Suicide Attempts Rising Among Black Teens
Historically, black teenagers in the United States have had lower suicide rates than whites. But a new study finds that more black teens have been attempting suicide in recent years -- and experts are not sure why.
Researchers at New York University found that between 1991 and 2017, there was an increase in the number of black teenagers who said they'd attempted suicide in the past year. That was in contrast to other racial and ethnic groups, whose reported rates either decreased or held steady.
The findings, published online Oct. 14 in the journal Pediatrics, add to ever-growing concerns about rising suicide rates in the United States.
But they don't reveal the reasons for the troubling trend among black teenagers.
For years, black teens have had a relatively lower risk of suicide than their white peers, noted Dr. Benjamin Shain, a child and adolescent psychiatrist at NorthShore University Health System, in Deerfield, Ill.
And that's despite stressors like higher rates of poverty, racial discrimination and less access to health care, he said.
Shain, who wrote an editorial published with the study, said he could only speculate on explanations for the recent upward trend. But one broad possibility is that factors that have traditionally protected black kids from suicidal behavior may be fading.
"That's one possibility," agreed Dr. Ken Duckworth, medical director of the nonprofit National Alliance on Mental Illness.
Another, he said, is that recent societal shifts are bringing black teens more in line with their white peers when it comes to suicidal behavior.
"Are there different social pressures now? Is social media a factor? Is it the political climate?" Duckworth said. "We're going to need more research to understand this."
For the study, Michael Lindsey, executive director of NYU's McSilver Institute, and colleagues examined the results of a federal health survey that has been conducted every two years since 1991. Each one surveys a nationally representative sample of high school students about various "health-risk behaviors."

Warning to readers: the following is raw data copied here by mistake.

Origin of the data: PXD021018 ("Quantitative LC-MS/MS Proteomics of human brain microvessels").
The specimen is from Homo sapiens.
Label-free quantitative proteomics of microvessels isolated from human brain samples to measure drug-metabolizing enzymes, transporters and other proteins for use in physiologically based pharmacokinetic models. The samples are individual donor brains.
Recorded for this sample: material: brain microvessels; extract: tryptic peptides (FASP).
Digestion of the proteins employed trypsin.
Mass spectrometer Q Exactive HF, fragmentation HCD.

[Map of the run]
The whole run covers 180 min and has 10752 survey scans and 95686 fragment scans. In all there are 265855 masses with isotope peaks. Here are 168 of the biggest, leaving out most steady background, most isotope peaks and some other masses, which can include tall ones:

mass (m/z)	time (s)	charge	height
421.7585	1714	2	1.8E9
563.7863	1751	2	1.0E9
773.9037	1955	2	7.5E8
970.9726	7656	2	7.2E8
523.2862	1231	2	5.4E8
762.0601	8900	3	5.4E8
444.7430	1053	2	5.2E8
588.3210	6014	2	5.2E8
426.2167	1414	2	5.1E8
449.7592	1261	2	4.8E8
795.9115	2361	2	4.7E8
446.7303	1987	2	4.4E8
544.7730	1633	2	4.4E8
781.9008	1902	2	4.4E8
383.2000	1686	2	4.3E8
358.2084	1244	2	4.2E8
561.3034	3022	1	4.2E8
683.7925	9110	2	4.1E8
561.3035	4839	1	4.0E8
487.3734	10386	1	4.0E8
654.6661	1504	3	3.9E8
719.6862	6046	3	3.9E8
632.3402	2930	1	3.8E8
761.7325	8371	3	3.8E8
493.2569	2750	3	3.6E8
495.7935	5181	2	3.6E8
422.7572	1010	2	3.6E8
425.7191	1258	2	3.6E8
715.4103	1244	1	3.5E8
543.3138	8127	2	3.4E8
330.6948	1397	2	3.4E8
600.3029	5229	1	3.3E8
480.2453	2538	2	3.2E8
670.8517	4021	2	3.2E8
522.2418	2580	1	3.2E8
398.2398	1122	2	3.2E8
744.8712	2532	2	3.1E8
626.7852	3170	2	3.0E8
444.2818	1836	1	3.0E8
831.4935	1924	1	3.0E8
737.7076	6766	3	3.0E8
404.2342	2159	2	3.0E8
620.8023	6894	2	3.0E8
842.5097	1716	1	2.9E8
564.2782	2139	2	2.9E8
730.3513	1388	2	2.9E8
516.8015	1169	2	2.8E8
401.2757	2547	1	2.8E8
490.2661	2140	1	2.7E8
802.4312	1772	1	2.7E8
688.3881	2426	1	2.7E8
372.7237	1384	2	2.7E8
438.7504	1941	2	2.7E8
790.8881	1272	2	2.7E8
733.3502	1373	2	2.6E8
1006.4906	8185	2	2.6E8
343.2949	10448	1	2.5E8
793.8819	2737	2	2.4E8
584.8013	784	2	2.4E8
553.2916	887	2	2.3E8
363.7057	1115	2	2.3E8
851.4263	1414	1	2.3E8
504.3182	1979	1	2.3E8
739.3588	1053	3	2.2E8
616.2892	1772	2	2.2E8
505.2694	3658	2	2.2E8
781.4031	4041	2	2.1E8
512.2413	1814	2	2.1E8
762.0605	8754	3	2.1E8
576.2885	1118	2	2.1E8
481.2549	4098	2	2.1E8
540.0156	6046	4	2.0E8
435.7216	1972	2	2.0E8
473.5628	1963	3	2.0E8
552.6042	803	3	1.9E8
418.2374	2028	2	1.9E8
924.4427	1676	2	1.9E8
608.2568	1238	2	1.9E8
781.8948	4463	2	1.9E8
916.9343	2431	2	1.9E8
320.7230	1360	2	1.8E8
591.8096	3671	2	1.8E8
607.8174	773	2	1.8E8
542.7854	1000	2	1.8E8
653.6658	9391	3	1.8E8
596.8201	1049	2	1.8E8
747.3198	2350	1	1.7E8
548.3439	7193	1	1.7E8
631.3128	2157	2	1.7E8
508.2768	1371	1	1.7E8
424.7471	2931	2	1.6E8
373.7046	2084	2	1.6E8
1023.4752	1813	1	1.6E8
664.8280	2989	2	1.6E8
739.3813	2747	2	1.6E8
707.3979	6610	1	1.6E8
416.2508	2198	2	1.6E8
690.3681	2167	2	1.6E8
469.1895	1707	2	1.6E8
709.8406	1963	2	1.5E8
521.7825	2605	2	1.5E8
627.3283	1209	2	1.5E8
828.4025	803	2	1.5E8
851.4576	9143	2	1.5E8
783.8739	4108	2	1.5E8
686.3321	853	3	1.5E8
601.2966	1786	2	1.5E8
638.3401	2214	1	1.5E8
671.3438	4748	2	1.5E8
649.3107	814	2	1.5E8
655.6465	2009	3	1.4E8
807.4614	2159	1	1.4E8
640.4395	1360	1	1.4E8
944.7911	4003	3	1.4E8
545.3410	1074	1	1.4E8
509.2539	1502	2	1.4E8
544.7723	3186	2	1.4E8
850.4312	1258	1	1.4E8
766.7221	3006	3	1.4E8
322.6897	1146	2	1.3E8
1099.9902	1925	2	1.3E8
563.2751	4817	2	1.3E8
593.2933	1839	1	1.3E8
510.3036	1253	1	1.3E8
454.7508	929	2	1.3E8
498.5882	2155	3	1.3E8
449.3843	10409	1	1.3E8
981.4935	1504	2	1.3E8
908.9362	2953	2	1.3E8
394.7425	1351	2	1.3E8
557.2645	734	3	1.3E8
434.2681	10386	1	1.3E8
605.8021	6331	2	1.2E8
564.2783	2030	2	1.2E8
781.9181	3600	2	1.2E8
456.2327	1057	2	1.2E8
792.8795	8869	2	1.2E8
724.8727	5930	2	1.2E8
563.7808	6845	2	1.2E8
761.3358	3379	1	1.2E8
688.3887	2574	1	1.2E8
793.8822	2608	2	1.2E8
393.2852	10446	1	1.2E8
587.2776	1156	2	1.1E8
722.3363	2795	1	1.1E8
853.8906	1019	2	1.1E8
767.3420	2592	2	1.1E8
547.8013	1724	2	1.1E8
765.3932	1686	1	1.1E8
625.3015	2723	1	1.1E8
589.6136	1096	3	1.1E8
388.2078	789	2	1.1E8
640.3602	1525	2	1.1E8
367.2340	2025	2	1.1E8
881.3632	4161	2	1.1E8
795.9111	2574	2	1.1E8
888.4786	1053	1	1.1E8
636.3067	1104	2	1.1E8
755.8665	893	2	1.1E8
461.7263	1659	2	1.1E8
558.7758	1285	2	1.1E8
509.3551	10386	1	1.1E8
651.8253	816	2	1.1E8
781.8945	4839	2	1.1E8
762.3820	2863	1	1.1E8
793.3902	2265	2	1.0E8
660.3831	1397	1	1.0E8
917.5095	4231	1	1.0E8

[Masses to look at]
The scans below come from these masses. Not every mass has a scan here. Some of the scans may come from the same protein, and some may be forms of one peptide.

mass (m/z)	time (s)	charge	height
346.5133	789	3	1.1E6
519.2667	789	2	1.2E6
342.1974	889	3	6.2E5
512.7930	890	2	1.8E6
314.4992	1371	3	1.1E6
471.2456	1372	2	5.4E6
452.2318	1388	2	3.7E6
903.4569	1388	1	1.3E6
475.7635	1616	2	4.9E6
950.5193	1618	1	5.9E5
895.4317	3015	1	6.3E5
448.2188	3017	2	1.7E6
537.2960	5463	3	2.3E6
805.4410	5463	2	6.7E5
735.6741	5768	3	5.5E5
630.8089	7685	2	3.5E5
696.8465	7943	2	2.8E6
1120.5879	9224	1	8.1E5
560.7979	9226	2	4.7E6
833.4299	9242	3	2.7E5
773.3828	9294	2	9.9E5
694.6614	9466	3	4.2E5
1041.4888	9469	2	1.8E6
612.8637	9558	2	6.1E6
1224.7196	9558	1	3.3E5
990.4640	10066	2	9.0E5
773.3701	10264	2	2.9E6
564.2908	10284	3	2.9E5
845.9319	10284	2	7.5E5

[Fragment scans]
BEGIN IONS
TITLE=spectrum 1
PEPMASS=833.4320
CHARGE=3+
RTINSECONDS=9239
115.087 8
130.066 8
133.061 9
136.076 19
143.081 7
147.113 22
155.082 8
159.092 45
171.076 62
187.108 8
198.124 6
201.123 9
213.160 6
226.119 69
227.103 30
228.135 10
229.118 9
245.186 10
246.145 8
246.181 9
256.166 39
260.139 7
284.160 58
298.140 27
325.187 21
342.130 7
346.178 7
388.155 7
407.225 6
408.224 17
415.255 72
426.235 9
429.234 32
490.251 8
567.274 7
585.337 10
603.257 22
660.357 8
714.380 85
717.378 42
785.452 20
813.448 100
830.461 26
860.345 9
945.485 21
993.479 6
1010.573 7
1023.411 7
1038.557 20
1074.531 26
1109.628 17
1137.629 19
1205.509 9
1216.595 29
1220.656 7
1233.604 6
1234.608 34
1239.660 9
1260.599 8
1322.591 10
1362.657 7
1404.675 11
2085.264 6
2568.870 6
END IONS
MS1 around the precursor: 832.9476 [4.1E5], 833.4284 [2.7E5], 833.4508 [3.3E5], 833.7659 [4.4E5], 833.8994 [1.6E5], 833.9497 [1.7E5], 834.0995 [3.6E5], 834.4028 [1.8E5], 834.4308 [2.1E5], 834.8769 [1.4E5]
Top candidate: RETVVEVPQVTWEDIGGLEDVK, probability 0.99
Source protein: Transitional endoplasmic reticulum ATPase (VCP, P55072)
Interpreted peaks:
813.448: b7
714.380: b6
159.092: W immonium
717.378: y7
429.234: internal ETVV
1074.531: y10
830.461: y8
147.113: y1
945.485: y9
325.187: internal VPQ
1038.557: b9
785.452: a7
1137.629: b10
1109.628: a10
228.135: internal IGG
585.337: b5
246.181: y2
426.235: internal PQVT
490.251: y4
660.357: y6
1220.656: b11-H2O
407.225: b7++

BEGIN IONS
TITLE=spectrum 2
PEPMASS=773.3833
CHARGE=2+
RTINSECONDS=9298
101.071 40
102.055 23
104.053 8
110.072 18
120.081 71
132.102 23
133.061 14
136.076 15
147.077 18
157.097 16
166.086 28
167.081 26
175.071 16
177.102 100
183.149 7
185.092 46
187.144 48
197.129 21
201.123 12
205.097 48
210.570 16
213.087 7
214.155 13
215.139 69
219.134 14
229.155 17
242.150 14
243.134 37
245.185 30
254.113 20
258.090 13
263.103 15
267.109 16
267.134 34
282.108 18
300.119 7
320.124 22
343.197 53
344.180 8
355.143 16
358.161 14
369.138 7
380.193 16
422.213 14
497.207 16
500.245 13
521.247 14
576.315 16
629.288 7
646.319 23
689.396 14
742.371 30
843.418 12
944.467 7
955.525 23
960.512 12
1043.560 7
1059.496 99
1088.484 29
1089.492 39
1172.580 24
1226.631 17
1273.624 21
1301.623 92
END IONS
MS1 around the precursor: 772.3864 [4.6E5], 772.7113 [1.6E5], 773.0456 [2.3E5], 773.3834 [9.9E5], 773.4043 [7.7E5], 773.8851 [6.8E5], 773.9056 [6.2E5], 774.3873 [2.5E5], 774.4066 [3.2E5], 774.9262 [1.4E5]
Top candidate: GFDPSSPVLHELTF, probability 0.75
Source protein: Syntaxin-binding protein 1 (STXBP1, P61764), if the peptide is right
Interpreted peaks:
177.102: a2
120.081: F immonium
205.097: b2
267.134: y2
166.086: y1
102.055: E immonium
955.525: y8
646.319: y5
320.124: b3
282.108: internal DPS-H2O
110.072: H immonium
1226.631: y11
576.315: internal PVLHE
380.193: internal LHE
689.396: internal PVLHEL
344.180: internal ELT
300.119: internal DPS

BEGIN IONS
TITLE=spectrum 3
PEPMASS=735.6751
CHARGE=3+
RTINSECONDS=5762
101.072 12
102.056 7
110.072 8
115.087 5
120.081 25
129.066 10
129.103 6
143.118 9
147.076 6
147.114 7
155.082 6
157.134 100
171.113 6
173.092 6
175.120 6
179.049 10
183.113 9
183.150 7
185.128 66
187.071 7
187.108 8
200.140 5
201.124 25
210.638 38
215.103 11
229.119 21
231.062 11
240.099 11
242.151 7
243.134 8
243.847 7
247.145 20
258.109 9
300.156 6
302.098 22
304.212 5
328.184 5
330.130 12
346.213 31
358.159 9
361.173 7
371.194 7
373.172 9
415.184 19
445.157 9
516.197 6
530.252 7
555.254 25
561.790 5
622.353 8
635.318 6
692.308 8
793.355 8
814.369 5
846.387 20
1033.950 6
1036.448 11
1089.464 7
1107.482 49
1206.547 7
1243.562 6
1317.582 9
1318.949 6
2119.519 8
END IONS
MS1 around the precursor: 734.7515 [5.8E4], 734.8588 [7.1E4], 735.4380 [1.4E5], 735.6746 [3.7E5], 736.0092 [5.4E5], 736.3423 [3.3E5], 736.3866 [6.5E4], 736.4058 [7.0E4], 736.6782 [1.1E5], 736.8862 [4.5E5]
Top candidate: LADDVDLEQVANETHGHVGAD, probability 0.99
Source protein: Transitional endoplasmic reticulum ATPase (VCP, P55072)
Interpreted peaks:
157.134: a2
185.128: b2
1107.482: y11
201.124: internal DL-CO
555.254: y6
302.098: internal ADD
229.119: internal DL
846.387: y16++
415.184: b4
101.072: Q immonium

Between 1991 and 2017, almost 19% of students said they'd thought about suicide in the past year, while nearly 15% had planned to kill themselves. Just under 8% said they'd attempted to kill themselves, the findings showed.
When the researchers looked at patterns over time, they found some positive signs: The percentage of students who said they'd thought about suicide was actually lower in more-recent years than in the 1990s. And self-reported suicide attempts seem to be declining among Hispanic, Asian and American Indian/Alaskan Native teenagers.
It's only among black teenagers that they are rising. In fact, the study found, the increase may be accelerating among black girls; meanwhile, black boys are increasingly being injured during suicide attempts.
"It is urgent that we get to the bottom of why the rate of suicide attempts among black female adolescents is accelerating," Lindsey said in a university news release. "We also need to understand why black males are increasingly injured in suicide attempts."
The findings come amid growing concerns about suicides among Americans of all ages. A study published last month found a 41% increase in the U.S. suicide rate between 1999 and 2016. Rates were higher in rural counties, versus large metropolitan areas.
And in 2017, the suicide rate among 15- to 19-year-olds reached a 20-year high -- at nearly 12 deaths for every 100,000 teens, government figures show. That compared with eight deaths per 100,000 in 2000.
The pattern seen in the new study is somewhat puzzling, with the number of teens reporting suicidal thoughts actually dipping. There's no clear explanation, both Shain and Duckworth said.
One possibility, Shain said, is that fewer kids are contemplating suicide, but when they do they are more likely to attempt it with highly lethal means.
That could also be one reason the rate of self-reported injury from a suicide attempt has risen among black boys, according to Lindsey's team.
Duckworth pointed to a sobering statistic: In the past few years, Americans' average life expectancy has been declining -- owing largely to opioid overdoses and suicides.
What is clear, he said, is that suicide is a "public health crisis."
For resources, visit the National Suicide Prevention Lifeline.
SOURCES: Benjamin Shain, M.D., Ph.D., clinical assistant professor, child and adolescent psychiatry, NorthShore University Health System, Deerfield, Ill.; Ken Duckworth, M.D., medical director, National Alliance on Mental Illness, Arlington, Va.; Oct. 14, 2019, Pediatrics, online